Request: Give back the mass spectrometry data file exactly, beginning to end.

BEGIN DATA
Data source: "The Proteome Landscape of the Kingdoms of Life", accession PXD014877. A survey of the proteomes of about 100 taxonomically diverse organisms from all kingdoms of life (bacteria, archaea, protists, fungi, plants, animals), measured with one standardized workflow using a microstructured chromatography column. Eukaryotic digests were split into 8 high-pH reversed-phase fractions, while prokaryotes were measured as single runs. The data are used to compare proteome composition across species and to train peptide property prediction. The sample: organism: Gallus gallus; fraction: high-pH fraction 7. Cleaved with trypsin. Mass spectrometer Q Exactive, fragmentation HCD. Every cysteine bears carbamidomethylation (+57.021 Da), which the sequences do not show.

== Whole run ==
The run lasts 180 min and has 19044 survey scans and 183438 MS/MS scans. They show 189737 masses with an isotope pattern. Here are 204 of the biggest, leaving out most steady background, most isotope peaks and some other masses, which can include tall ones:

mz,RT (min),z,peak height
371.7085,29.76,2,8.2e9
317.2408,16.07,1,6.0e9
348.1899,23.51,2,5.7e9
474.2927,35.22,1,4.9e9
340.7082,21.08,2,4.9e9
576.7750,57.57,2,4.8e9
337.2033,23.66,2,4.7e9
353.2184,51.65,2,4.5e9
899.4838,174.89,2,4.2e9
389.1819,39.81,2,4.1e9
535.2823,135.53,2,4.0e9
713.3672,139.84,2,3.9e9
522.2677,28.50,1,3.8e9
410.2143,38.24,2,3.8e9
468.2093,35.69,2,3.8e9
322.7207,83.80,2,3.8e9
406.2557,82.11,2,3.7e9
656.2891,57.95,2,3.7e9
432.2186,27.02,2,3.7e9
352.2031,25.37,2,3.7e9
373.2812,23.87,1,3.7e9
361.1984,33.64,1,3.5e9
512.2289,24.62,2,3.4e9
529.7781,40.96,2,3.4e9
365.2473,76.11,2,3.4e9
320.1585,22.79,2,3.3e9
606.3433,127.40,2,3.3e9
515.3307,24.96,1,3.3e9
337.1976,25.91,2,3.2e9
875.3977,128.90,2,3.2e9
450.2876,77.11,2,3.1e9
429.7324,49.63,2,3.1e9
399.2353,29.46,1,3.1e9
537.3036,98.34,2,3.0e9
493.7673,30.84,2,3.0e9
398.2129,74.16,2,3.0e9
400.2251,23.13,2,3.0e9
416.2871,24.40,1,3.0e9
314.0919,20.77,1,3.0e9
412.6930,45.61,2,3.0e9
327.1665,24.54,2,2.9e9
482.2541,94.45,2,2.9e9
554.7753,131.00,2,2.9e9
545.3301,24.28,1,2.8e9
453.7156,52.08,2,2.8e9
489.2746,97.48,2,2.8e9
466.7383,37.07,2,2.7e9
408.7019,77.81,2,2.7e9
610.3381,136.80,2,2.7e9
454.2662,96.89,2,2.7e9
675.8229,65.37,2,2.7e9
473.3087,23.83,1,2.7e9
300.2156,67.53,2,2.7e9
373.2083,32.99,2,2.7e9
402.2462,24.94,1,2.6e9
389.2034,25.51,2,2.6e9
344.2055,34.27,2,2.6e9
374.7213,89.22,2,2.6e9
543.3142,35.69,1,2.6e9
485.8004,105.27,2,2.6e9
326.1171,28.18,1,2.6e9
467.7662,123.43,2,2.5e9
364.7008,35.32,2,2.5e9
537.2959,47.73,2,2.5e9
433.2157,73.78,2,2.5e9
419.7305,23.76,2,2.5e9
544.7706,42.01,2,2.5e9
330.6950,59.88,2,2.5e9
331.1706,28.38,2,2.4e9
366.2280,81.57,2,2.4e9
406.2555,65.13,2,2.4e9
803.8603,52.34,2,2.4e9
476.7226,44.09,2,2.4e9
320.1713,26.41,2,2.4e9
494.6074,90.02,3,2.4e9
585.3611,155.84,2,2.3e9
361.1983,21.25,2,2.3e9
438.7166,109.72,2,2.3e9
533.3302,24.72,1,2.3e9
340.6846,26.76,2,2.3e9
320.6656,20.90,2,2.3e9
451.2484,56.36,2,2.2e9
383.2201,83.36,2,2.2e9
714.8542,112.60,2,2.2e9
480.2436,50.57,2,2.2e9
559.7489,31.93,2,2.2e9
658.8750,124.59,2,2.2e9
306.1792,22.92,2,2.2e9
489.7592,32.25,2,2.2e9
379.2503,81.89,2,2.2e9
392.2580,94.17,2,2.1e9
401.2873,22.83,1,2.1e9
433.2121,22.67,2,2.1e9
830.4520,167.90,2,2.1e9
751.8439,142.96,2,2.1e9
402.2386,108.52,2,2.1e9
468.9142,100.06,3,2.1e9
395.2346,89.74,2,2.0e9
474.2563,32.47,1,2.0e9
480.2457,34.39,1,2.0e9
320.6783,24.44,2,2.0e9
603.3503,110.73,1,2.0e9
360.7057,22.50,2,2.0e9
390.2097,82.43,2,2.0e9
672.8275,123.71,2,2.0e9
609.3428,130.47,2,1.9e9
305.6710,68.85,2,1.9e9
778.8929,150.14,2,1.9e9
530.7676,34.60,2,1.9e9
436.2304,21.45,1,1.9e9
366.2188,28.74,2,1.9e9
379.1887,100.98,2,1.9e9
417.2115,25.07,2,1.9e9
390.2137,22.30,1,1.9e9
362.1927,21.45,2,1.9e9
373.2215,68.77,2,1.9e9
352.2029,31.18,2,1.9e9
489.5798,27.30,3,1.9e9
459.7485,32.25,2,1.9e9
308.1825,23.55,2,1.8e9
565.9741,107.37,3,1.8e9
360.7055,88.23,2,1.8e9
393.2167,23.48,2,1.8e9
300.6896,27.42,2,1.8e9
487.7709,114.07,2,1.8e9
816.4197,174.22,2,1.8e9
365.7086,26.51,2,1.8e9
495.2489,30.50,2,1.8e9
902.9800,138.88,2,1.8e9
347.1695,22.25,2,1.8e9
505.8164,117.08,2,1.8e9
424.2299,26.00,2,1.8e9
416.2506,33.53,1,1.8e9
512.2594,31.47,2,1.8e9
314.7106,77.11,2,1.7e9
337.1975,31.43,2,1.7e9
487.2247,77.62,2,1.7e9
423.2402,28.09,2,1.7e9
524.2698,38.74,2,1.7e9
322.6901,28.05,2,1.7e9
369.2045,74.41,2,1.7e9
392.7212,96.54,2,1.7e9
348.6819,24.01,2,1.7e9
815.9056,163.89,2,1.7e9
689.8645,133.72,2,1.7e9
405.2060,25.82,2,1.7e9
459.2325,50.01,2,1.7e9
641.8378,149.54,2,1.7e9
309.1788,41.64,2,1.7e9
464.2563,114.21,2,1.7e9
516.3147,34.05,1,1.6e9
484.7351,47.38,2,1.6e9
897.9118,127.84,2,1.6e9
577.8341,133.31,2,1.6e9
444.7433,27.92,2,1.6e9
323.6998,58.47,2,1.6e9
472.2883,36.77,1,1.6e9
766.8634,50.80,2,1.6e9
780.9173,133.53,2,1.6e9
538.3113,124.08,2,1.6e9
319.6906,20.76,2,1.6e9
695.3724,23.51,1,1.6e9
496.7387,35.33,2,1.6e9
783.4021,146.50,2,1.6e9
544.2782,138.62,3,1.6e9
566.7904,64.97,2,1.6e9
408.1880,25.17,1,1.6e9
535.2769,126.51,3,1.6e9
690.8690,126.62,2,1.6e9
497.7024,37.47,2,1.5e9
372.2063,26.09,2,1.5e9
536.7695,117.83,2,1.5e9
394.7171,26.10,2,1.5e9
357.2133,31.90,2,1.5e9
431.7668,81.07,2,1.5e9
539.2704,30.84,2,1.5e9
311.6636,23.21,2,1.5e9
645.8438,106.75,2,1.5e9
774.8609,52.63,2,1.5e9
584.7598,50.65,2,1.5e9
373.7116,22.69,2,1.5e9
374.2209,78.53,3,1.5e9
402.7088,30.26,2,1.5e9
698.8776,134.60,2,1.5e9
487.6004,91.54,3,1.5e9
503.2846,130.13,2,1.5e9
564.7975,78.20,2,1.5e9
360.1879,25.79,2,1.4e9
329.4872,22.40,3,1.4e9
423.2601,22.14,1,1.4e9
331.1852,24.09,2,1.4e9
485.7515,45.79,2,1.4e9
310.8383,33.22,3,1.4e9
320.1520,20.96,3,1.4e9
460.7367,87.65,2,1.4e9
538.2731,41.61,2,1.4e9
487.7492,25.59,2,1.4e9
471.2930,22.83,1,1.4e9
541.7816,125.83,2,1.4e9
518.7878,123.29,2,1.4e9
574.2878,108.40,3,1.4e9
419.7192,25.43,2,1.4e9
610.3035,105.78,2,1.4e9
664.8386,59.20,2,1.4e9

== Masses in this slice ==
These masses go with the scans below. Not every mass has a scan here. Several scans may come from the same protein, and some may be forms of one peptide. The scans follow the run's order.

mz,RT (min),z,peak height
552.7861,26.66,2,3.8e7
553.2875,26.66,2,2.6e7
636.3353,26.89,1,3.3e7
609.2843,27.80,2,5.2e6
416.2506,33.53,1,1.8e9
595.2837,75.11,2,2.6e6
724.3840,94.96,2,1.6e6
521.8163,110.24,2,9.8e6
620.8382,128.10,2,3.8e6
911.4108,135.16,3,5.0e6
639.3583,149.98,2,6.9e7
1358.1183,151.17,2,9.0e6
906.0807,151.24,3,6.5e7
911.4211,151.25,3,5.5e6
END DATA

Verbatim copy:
Data source: "The Proteome Landscape of the Kingdoms of Life", accession PXD014877. A survey of the proteomes of about 100 taxonomically diverse organisms from all kingdoms of life (bacteria, archaea, protists, fungi, plants, animals), measured with one standardized workflow using a microstructured chromatography column. Eukaryotic digests were split into 8 high-pH reversed-phase fractions, while prokaryotes were measured as single runs. The data are used to compare proteome composition across species and to train peptide property prediction. The sample: organism: Gallus gallus; fraction: high-pH fraction 7. Cleaved with trypsin. Mass spectrometer Q Exactive, fragmentation HCD. Every cysteine bears carbamidomethylation (+57.021 Da), which the sequences do not show.

== Whole run ==
The run lasts 180 min and has 19044 survey scans and 183438 MS/MS scans. They show 189737 masses with an isotope pattern. Here are 204 of the biggest, leaving out most steady background, most isotope peaks and some other masses, which can include tall ones:

mz,RT (min),z,peak height
371.7085,29.76,2,8.2e9
317.2408,16.07,1,6.0e9
348.1899,23.51,2,5.7e9
474.2927,35.22,1,4.9e9
340.7082,21.08,2,4.9e9
576.7750,57.57,2,4.8e9
337.2033,23.66,2,4.7e9
353.2184,51.65,2,4.5e9
899.4838,174.89,2,4.2e9
389.1819,39.81,2,4.1e9
535.2823,135.53,2,4.0e9
713.3672,139.84,2,3.9e9
522.2677,28.50,1,3.8e9
410.2143,38.24,2,3.8e9
468.2093,35.69,2,3.8e9
322.7207,83.80,2,3.8e9
406.2557,82.11,2,3.7e9
656.2891,57.95,2,3.7e9
432.2186,27.02,2,3.7e9
352.2031,25.37,2,3.7e9
373.2812,23.87,1,3.7e9
361.1984,33.64,1,3.5e9
512.2289,24.62,2,3.4e9
529.7781,40.96,2,3.4e9
365.2473,76.11,2,3.4e9
320.1585,22.79,2,3.3e9
606.3433,127.40,2,3.3e9
515.3307,24.96,1,3.3e9
337.1976,25.91,2,3.2e9
875.3977,128.90,2,3.2e9
450.2876,77.11,2,3.1e9
429.7324,49.63,2,3.1e9
399.2353,29.46,1,3.1e9
537.3036,98.34,2,3.0e9
493.7673,30.84,2,3.0e9
398.2129,74.16,2,3.0e9
400.2251,23.13,2,3.0e9
416.2871,24.40,1,3.0e9
314.0919,20.77,1,3.0e9
412.6930,45.61,2,3.0e9
327.1665,24.54,2,2.9e9
482.2541,94.45,2,2.9e9
554.7753,131.00,2,2.9e9
545.3301,24.28,1,2.8e9
453.7156,52.08,2,2.8e9
489.2746,97.48,2,2.8e9
466.7383,37.07,2,2.7e9
408.7019,77.81,2,2.7e9
610.3381,136.80,2,2.7e9
454.2662,96.89,2,2.7e9
675.8229,65.37,2,2.7e9
473.3087,23.83,1,2.7e9
300.2156,67.53,2,2.7e9
373.2083,32.99,2,2.7e9
402.2462,24.94,1,2.6e9
389.2034,25.51,2,2.6e9
344.2055,34.27,2,2.6e9
374.7213,89.22,2,2.6e9
543.3142,35.69,1,2.6e9
485.8004,105.27,2,2.6e9
326.1171,28.18,1,2.6e9
467.7662,123.43,2,2.5e9
364.7008,35.32,2,2.5e9
537.2959,47.73,2,2.5e9
433.2157,73.78,2,2.5e9
419.7305,23.76,2,2.5e9
544.7706,42.01,2,2.5e9
330.6950,59.88,2,2.5e9
331.1706,28.38,2,2.4e9
366.2280,81.57,2,2.4e9
406.2555,65.13,2,2.4e9
803.8603,52.34,2,2.4e9
476.7226,44.09,2,2.4e9
320.1713,26.41,2,2.4e9
494.6074,90.02,3,2.4e9
585.3611,155.84,2,2.3e9
361.1983,21.25,2,2.3e9
438.7166,109.72,2,2.3e9
533.3302,24.72,1,2.3e9
340.6846,26.76,2,2.3e9
320.6656,20.90,2,2.3e9
451.2484,56.36,2,2.2e9
383.2201,83.36,2,2.2e9
714.8542,112.60,2,2.2e9
480.2436,50.57,2,2.2e9
559.7489,31.93,2,2.2e9
658.8750,124.59,2,2.2e9
306.1792,22.92,2,2.2e9
489.7592,32.25,2,2.2e9
379.2503,81.89,2,2.2e9
392.2580,94.17,2,2.1e9
401.2873,22.83,1,2.1e9
433.2121,22.67,2,2.1e9
830.4520,167.90,2,2.1e9
751.8439,142.96,2,2.1e9
402.2386,108.52,2,2.1e9
468.9142,100.06,3,2.1e9
395.2346,89.74,2,2.0e9
474.2563,32.47,1,2.0e9
480.2457,34.39,1,2.0e9
320.6783,24.44,2,2.0e9
603.3503,110.73,1,2.0e9
360.7057,22.50,2,2.0e9
390.2097,82.43,2,2.0e9
672.8275,123.71,2,2.0e9
609.3428,130.47,2,1.9e9
305.6710,68.85,2,1.9e9
778.8929,150.14,2,1.9e9
530.7676,34.60,2,1.9e9
436.2304,21.45,1,1.9e9
366.2188,28.74,2,1.9e9
379.1887,100.98,2,1.9e9
417.2115,25.07,2,1.9e9
390.2137,22.30,1,1.9e9
362.1927,21.45,2,1.9e9
373.2215,68.77,2,1.9e9
352.2029,31.18,2,1.9e9
489.5798,27.30,3,1.9e9
459.7485,32.25,2,1.9e9
308.1825,23.55,2,1.8e9
565.9741,107.37,3,1.8e9
360.7055,88.23,2,1.8e9
393.2167,23.48,2,1.8e9
300.6896,27.42,2,1.8e9
487.7709,114.07,2,1.8e9
816.4197,174.22,2,1.8e9
365.7086,26.51,2,1.8e9
495.2489,30.50,2,1.8e9
902.9800,138.88,2,1.8e9
347.1695,22.25,2,1.8e9
505.8164,117.08,2,1.8e9
424.2299,26.00,2,1.8e9
416.2506,33.53,1,1.8e9
512.2594,31.47,2,1.8e9
314.7106,77.11,2,1.7e9
337.1975,31.43,2,1.7e9
487.2247,77.62,2,1.7e9
423.2402,28.09,2,1.7e9
524.2698,38.74,2,1.7e9
322.6901,28.05,2,1.7e9
369.2045,74.41,2,1.7e9
392.7212,96.54,2,1.7e9
348.6819,24.01,2,1.7e9
815.9056,163.89,2,1.7e9
689.8645,133.72,2,1.7e9
405.2060,25.82,2,1.7e9
459.2325,50.01,2,1.7e9
641.8378,149.54,2,1.7e9
309.1788,41.64,2,1.7e9
464.2563,114.21,2,1.7e9
516.3147,34.05,1,1.6e9
484.7351,47.38,2,1.6e9
897.9118,127.84,2,1.6e9
577.8341,133.31,2,1.6e9
444.7433,27.92,2,1.6e9
323.6998,58.47,2,1.6e9
472.2883,36.77,1,1.6e9
766.8634,50.80,2,1.6e9
780.9173,133.53,2,1.6e9
538.3113,124.08,2,1.6e9
319.6906,20.76,2,1.6e9
695.3724,23.51,1,1.6e9
496.7387,35.33,2,1.6e9
783.4021,146.50,2,1.6e9
544.2782,138.62,3,1.6e9
566.7904,64.97,2,1.6e9
408.1880,25.17,1,1.6e9
535.2769,126.51,3,1.6e9
690.8690,126.62,2,1.6e9
497.7024,37.47,2,1.5e9
372.2063,26.09,2,1.5e9
536.7695,117.83,2,1.5e9
394.7171,26.10,2,1.5e9
357.2133,31.90,2,1.5e9
431.7668,81.07,2,1.5e9
539.2704,30.84,2,1.5e9
311.6636,23.21,2,1.5e9
645.8438,106.75,2,1.5e9
774.8609,52.63,2,1.5e9
584.7598,50.65,2,1.5e9
373.7116,22.69,2,1.5e9
374.2209,78.53,3,1.5e9
402.7088,30.26,2,1.5e9
698.8776,134.60,2,1.5e9
487.6004,91.54,3,1.5e9
503.2846,130.13,2,1.5e9
564.7975,78.20,2,1.5e9
360.1879,25.79,2,1.4e9
329.4872,22.40,3,1.4e9
423.2601,22.14,1,1.4e9
331.1852,24.09,2,1.4e9
485.7515,45.79,2,1.4e9
310.8383,33.22,3,1.4e9
320.1520,20.96,3,1.4e9
460.7367,87.65,2,1.4e9
538.2731,41.61,2,1.4e9
487.7492,25.59,2,1.4e9
471.2930,22.83,1,1.4e9
541.7816,125.83,2,1.4e9
518.7878,123.29,2,1.4e9
574.2878,108.40,3,1.4e9
419.7192,25.43,2,1.4e9
610.3035,105.78,2,1.4e9
664.8386,59.20,2,1.4e9

== Masses in this slice ==
These masses go with the scans below. Not every mass has a scan here. Several scans may come from the same protein, and some may be forms of one peptide. The scans follow the run's order.

mz,RT (min),z,peak height
552.7861,26.66,2,3.8e7
553.2875,26.66,2,2.6e7
636.3353,26.89,1,3.3e7
609.2843,27.80,2,5.2e6
416.2506,33.53,1,1.8e9
595.2837,75.11,2,2.6e6
724.3840,94.96,2,1.6e6
521.8163,110.24,2,9.8e6
620.8382,128.10,2,3.8e6
911.4108,135.16,3,5.0e6
639.3583,149.98,2,6.9e7
1358.1183,151.17,2,9.0e6
906.0807,151.24,3,6.5e7
911.4211,151.25,3,5.5e6